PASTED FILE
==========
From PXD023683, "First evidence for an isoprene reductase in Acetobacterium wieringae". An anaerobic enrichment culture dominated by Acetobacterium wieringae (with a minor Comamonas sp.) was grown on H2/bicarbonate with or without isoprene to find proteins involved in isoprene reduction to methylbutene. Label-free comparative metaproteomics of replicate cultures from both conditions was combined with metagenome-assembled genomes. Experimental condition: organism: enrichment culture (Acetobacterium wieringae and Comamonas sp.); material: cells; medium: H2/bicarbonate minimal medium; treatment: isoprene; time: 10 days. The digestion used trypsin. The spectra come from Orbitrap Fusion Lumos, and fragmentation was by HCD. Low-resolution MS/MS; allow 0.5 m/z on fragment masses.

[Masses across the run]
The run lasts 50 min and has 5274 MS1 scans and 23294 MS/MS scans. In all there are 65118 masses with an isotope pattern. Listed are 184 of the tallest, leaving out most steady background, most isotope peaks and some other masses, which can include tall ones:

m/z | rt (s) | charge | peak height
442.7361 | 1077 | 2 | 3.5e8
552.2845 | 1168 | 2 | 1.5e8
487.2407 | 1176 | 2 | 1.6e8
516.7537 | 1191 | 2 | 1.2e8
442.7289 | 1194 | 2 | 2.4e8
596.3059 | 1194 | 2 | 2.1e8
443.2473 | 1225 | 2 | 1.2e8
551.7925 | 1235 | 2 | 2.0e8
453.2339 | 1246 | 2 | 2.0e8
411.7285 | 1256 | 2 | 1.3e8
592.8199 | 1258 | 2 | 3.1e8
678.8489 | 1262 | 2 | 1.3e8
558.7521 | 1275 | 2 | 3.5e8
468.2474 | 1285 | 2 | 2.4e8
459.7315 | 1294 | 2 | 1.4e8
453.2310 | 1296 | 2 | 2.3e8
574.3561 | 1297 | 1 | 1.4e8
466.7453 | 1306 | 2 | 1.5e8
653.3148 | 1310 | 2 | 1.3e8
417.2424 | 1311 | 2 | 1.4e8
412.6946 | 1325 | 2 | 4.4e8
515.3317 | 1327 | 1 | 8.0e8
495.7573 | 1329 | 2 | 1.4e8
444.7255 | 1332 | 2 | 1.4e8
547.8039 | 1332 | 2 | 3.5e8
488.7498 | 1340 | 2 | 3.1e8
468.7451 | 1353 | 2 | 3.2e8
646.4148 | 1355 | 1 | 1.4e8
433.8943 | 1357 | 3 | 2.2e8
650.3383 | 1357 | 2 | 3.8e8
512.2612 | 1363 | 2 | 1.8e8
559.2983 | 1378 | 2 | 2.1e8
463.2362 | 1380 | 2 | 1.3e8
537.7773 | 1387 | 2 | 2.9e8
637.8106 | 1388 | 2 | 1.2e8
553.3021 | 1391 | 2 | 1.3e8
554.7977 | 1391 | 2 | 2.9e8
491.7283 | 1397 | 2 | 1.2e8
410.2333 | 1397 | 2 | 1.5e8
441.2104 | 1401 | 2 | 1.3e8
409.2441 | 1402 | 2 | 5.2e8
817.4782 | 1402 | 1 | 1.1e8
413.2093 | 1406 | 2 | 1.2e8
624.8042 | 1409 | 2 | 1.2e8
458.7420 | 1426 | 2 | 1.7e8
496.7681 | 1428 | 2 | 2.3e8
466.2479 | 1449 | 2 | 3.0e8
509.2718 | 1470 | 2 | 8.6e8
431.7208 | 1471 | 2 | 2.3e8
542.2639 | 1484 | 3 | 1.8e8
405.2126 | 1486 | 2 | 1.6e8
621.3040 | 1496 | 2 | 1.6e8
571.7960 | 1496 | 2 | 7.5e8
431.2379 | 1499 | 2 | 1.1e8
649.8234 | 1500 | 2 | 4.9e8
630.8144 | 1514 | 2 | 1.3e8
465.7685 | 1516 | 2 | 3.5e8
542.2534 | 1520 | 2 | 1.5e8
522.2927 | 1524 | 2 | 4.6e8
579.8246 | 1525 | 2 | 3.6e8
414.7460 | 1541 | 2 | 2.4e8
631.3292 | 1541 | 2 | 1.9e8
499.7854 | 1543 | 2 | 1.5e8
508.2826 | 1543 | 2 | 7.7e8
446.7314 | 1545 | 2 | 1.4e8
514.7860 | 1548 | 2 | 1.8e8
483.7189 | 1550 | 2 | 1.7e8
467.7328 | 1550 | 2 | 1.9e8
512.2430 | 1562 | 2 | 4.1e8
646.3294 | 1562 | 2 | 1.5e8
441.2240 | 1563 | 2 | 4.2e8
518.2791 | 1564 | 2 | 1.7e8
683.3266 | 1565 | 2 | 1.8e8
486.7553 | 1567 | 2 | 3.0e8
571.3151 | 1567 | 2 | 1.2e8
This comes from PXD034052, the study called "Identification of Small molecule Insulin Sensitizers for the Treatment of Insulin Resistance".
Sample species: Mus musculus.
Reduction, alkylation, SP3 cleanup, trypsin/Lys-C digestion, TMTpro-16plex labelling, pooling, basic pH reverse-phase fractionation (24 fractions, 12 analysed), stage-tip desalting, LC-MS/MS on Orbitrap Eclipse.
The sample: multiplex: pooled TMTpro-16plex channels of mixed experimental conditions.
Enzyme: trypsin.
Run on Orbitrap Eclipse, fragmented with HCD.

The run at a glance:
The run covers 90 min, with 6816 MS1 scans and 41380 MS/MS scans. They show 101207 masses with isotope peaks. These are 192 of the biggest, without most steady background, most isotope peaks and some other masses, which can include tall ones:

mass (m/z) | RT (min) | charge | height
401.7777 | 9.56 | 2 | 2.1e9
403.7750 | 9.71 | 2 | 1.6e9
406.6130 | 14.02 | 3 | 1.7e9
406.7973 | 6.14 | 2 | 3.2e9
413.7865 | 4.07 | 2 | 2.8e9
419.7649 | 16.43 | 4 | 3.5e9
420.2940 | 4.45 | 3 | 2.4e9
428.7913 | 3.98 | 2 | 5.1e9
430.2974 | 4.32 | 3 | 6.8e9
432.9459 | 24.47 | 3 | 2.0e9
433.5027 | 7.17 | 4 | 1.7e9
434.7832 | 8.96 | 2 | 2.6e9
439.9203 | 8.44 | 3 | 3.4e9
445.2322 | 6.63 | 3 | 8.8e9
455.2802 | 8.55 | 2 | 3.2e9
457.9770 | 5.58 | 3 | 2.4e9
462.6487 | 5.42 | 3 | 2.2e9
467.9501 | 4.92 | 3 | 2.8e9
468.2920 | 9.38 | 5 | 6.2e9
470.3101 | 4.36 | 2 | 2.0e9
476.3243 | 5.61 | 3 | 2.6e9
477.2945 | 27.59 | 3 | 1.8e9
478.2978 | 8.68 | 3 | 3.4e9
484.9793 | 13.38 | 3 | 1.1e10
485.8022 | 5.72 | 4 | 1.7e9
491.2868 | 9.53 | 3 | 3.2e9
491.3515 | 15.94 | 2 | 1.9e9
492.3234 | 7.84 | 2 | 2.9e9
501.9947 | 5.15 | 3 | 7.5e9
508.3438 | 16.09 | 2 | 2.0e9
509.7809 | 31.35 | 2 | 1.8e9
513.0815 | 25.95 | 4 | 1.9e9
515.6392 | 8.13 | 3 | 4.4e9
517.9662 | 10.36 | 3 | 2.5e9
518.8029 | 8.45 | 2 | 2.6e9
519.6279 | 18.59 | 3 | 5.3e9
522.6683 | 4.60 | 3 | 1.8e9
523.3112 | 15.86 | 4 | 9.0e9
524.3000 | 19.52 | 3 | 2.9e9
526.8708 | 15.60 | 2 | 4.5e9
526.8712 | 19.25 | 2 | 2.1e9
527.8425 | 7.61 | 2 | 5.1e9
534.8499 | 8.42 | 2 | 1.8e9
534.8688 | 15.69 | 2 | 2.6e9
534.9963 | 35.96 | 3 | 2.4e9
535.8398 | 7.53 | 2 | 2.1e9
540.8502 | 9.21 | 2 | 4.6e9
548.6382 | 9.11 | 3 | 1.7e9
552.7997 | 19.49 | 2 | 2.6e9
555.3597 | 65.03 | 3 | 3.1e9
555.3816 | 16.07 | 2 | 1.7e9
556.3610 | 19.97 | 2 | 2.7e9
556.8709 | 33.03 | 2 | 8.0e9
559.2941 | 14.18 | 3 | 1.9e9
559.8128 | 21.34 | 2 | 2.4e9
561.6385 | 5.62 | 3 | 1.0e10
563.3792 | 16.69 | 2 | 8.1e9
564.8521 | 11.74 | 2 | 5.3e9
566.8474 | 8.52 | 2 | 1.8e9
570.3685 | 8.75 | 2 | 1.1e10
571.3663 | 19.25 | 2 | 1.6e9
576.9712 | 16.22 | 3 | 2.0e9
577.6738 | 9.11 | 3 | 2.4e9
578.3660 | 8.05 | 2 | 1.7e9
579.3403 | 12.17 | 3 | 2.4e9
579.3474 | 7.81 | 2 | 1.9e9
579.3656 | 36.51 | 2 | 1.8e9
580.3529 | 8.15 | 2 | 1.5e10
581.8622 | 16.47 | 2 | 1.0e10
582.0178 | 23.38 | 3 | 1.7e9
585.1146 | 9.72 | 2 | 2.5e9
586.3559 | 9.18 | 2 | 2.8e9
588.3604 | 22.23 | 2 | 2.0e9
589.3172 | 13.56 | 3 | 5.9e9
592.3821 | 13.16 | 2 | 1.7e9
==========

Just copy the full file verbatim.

From PXD023683, "First evidence for an isoprene reductase in Acetobacterium wieringae". An anaerobic enrichment culture dominated by Acetobacterium wieringae (with a minor Comamonas sp.) was grown on H2/bicarbonate with or without isoprene to find proteins involved in isoprene reduction to methylbutene. Label-free comparative metaproteomics of replicate cultures from both conditions was combined with metagenome-assembled genomes. Experimental condition: organism: enrichment culture (Acetobacterium wieringae and Comamonas sp.); material: cells; medium: H2/bicarbonate minimal medium; treatment: isoprene; time: 10 days. The digestion used trypsin. The spectra come from Orbitrap Fusion Lumos, and fragmentation was by HCD. Low-resolution MS/MS; allow 0.5 m/z on fragment masses.

[Masses across the run]
The run lasts 50 min and has 5274 MS1 scans and 23294 MS/MS scans. In all there are 65118 masses with an isotope pattern. Listed are 184 of the tallest, leaving out most steady background, most isotope peaks and some other masses, which can include tall ones:

m/z | rt (s) | charge | peak height
442.7361 | 1077 | 2 | 3.5e8
552.2845 | 1168 | 2 | 1.5e8
487.2407 | 1176 | 2 | 1.6e8
516.7537 | 1191 | 2 | 1.2e8
442.7289 | 1194 | 2 | 2.4e8
596.3059 | 1194 | 2 | 2.1e8
443.2473 | 1225 | 2 | 1.2e8
551.7925 | 1235 | 2 | 2.0e8
453.2339 | 1246 | 2 | 2.0e8
411.7285 | 1256 | 2 | 1.3e8
592.8199 | 1258 | 2 | 3.1e8
678.8489 | 1262 | 2 | 1.3e8
558.7521 | 1275 | 2 | 3.5e8
468.2474 | 1285 | 2 | 2.4e8
459.7315 | 1294 | 2 | 1.4e8
453.2310 | 1296 | 2 | 2.3e8
574.3561 | 1297 | 1 | 1.4e8
466.7453 | 1306 | 2 | 1.5e8
653.3148 | 1310 | 2 | 1.3e8
417.2424 | 1311 | 2 | 1.4e8
412.6946 | 1325 | 2 | 4.4e8
515.3317 | 1327 | 1 | 8.0e8
495.7573 | 1329 | 2 | 1.4e8
444.7255 | 1332 | 2 | 1.4e8
547.8039 | 1332 | 2 | 3.5e8
488.7498 | 1340 | 2 | 3.1e8
468.7451 | 1353 | 2 | 3.2e8
646.4148 | 1355 | 1 | 1.4e8
433.8943 | 1357 | 3 | 2.2e8
650.3383 | 1357 | 2 | 3.8e8
512.2612 | 1363 | 2 | 1.8e8
559.2983 | 1378 | 2 | 2.1e8
463.2362 | 1380 | 2 | 1.3e8
537.7773 | 1387 | 2 | 2.9e8
637.8106 | 1388 | 2 | 1.2e8
553.3021 | 1391 | 2 | 1.3e8
554.7977 | 1391 | 2 | 2.9e8
491.7283 | 1397 | 2 | 1.2e8
410.2333 | 1397 | 2 | 1.5e8
441.2104 | 1401 | 2 | 1.3e8
409.2441 | 1402 | 2 | 5.2e8
817.4782 | 1402 | 1 | 1.1e8
413.2093 | 1406 | 2 | 1.2e8
624.8042 | 1409 | 2 | 1.2e8
458.7420 | 1426 | 2 | 1.7e8
496.7681 | 1428 | 2 | 2.3e8
466.2479 | 1449 | 2 | 3.0e8
509.2718 | 1470 | 2 | 8.6e8
431.7208 | 1471 | 2 | 2.3e8
542.2639 | 1484 | 3 | 1.8e8
405.2126 | 1486 | 2 | 1.6e8
621.3040 | 1496 | 2 | 1.6e8
571.7960 | 1496 | 2 | 7.5e8
431.2379 | 1499 | 2 | 1.1e8
649.8234 | 1500 | 2 | 4.9e8
630.8144 | 1514 | 2 | 1.3e8
465.7685 | 1516 | 2 | 3.5e8
542.2534 | 1520 | 2 | 1.5e8
522.2927 | 1524 | 2 | 4.6e8
579.8246 | 1525 | 2 | 3.6e8
414.7460 | 1541 | 2 | 2.4e8
631.3292 | 1541 | 2 | 1.9e8
499.7854 | 1543 | 2 | 1.5e8
508.2826 | 1543 | 2 | 7.7e8
446.7314 | 1545 | 2 | 1.4e8
514.7860 | 1548 | 2 | 1.8e8
483.7189 | 1550 | 2 | 1.7e8
467.7328 | 1550 | 2 | 1.9e8
512.2430 | 1562 | 2 | 4.1e8
646.3294 | 1562 | 2 | 1.5e8
441.2240 | 1563 | 2 | 4.2e8
518.2791 | 1564 | 2 | 1.7e8
683.3266 | 1565 | 2 | 1.8e8
486.7553 | 1567 | 2 | 3.0e8
571.3151 | 1567 | 2 | 1.2e8
This comes from PXD034052, the study called "Identification of Small molecule Insulin Sensitizers for the Treatment of Insulin Resistance".
Sample species: Mus musculus.
Reduction, alkylation, SP3 cleanup, trypsin/Lys-C digestion, TMTpro-16plex labelling, pooling, basic pH reverse-phase fractionation (24 fractions, 12 analysed), stage-tip desalting, LC-MS/MS on Orbitrap Eclipse.
The sample: multiplex: pooled TMTpro-16plex channels of mixed experimental conditions.
Enzyme: trypsin.
Run on Orbitrap Eclipse, fragmented with HCD.

The run at a glance:
The run covers 90 min, with 6816 MS1 scans and 41380 MS/MS scans. They show 101207 masses with isotope peaks. These are 192 of the biggest, without most steady background, most isotope peaks and some other masses, which can include tall ones:

mass (m/z) | RT (min) | charge | height
401.7777 | 9.56 | 2 | 2.1e9
403.7750 | 9.71 | 2 | 1.6e9
406.6130 | 14.02 | 3 | 1.7e9
406.7973 | 6.14 | 2 | 3.2e9
413.7865 | 4.07 | 2 | 2.8e9
419.7649 | 16.43 | 4 | 3.5e9
420.2940 | 4.45 | 3 | 2.4e9
428.7913 | 3.98 | 2 | 5.1e9
430.2974 | 4.32 | 3 | 6.8e9
432.9459 | 24.47 | 3 | 2.0e9
433.5027 | 7.17 | 4 | 1.7e9
434.7832 | 8.96 | 2 | 2.6e9
439.9203 | 8.44 | 3 | 3.4e9
445.2322 | 6.63 | 3 | 8.8e9
455.2802 | 8.55 | 2 | 3.2e9
457.9770 | 5.58 | 3 | 2.4e9
462.6487 | 5.42 | 3 | 2.2e9
467.9501 | 4.92 | 3 | 2.8e9
468.2920 | 9.38 | 5 | 6.2e9
470.3101 | 4.36 | 2 | 2.0e9
476.3243 | 5.61 | 3 | 2.6e9
477.2945 | 27.59 | 3 | 1.8e9
478.2978 | 8.68 | 3 | 3.4e9
484.9793 | 13.38 | 3 | 1.1e10
485.8022 | 5.72 | 4 | 1.7e9
491.2868 | 9.53 | 3 | 3.2e9
491.3515 | 15.94 | 2 | 1.9e9
492.3234 | 7.84 | 2 | 2.9e9
501.9947 | 5.15 | 3 | 7.5e9
508.3438 | 16.09 | 2 | 2.0e9
509.7809 | 31.35 | 2 | 1.8e9
513.0815 | 25.95 | 4 | 1.9e9
515.6392 | 8.13 | 3 | 4.4e9
517.9662 | 10.36 | 3 | 2.5e9
518.8029 | 8.45 | 2 | 2.6e9
519.6279 | 18.59 | 3 | 5.3e9
522.6683 | 4.60 | 3 | 1.8e9
523.3112 | 15.86 | 4 | 9.0e9
524.3000 | 19.52 | 3 | 2.9e9
526.8708 | 15.60 | 2 | 4.5e9
526.8712 | 19.25 | 2 | 2.1e9
527.8425 | 7.61 | 2 | 5.1e9
534.8499 | 8.42 | 2 | 1.8e9
534.8688 | 15.69 | 2 | 2.6e9
534.9963 | 35.96 | 3 | 2.4e9
535.8398 | 7.53 | 2 | 2.1e9
540.8502 | 9.21 | 2 | 4.6e9
548.6382 | 9.11 | 3 | 1.7e9
552.7997 | 19.49 | 2 | 2.6e9
555.3597 | 65.03 | 3 | 3.1e9
555.3816 | 16.07 | 2 | 1.7e9
556.3610 | 19.97 | 2 | 2.7e9
556.8709 | 33.03 | 2 | 8.0e9
559.2941 | 14.18 | 3 | 1.9e9
559.8128 | 21.34 | 2 | 2.4e9
561.6385 | 5.62 | 3 | 1.0e10
563.3792 | 16.69 | 2 | 8.1e9
564.8521 | 11.74 | 2 | 5.3e9
566.8474 | 8.52 | 2 | 1.8e9
570.3685 | 8.75 | 2 | 1.1e10
571.3663 | 19.25 | 2 | 1.6e9
576.9712 | 16.22 | 3 | 2.0e9
577.6738 | 9.11 | 3 | 2.4e9
578.3660 | 8.05 | 2 | 1.7e9
579.3403 | 12.17 | 3 | 2.4e9
579.3474 | 7.81 | 2 | 1.9e9
579.3656 | 36.51 | 2 | 1.8e9
580.3529 | 8.15 | 2 | 1.5e10
581.8622 | 16.47 | 2 | 1.0e10
582.0178 | 23.38 | 3 | 1.7e9
585.1146 | 9.72 | 2 | 2.5e9
586.3559 | 9.18 | 2 | 2.8e9
588.3604 | 22.23 | 2 | 2.0e9
589.3172 | 13.56 | 3 | 5.9e9
592.3821 | 13.16 | 2 | 1.7e9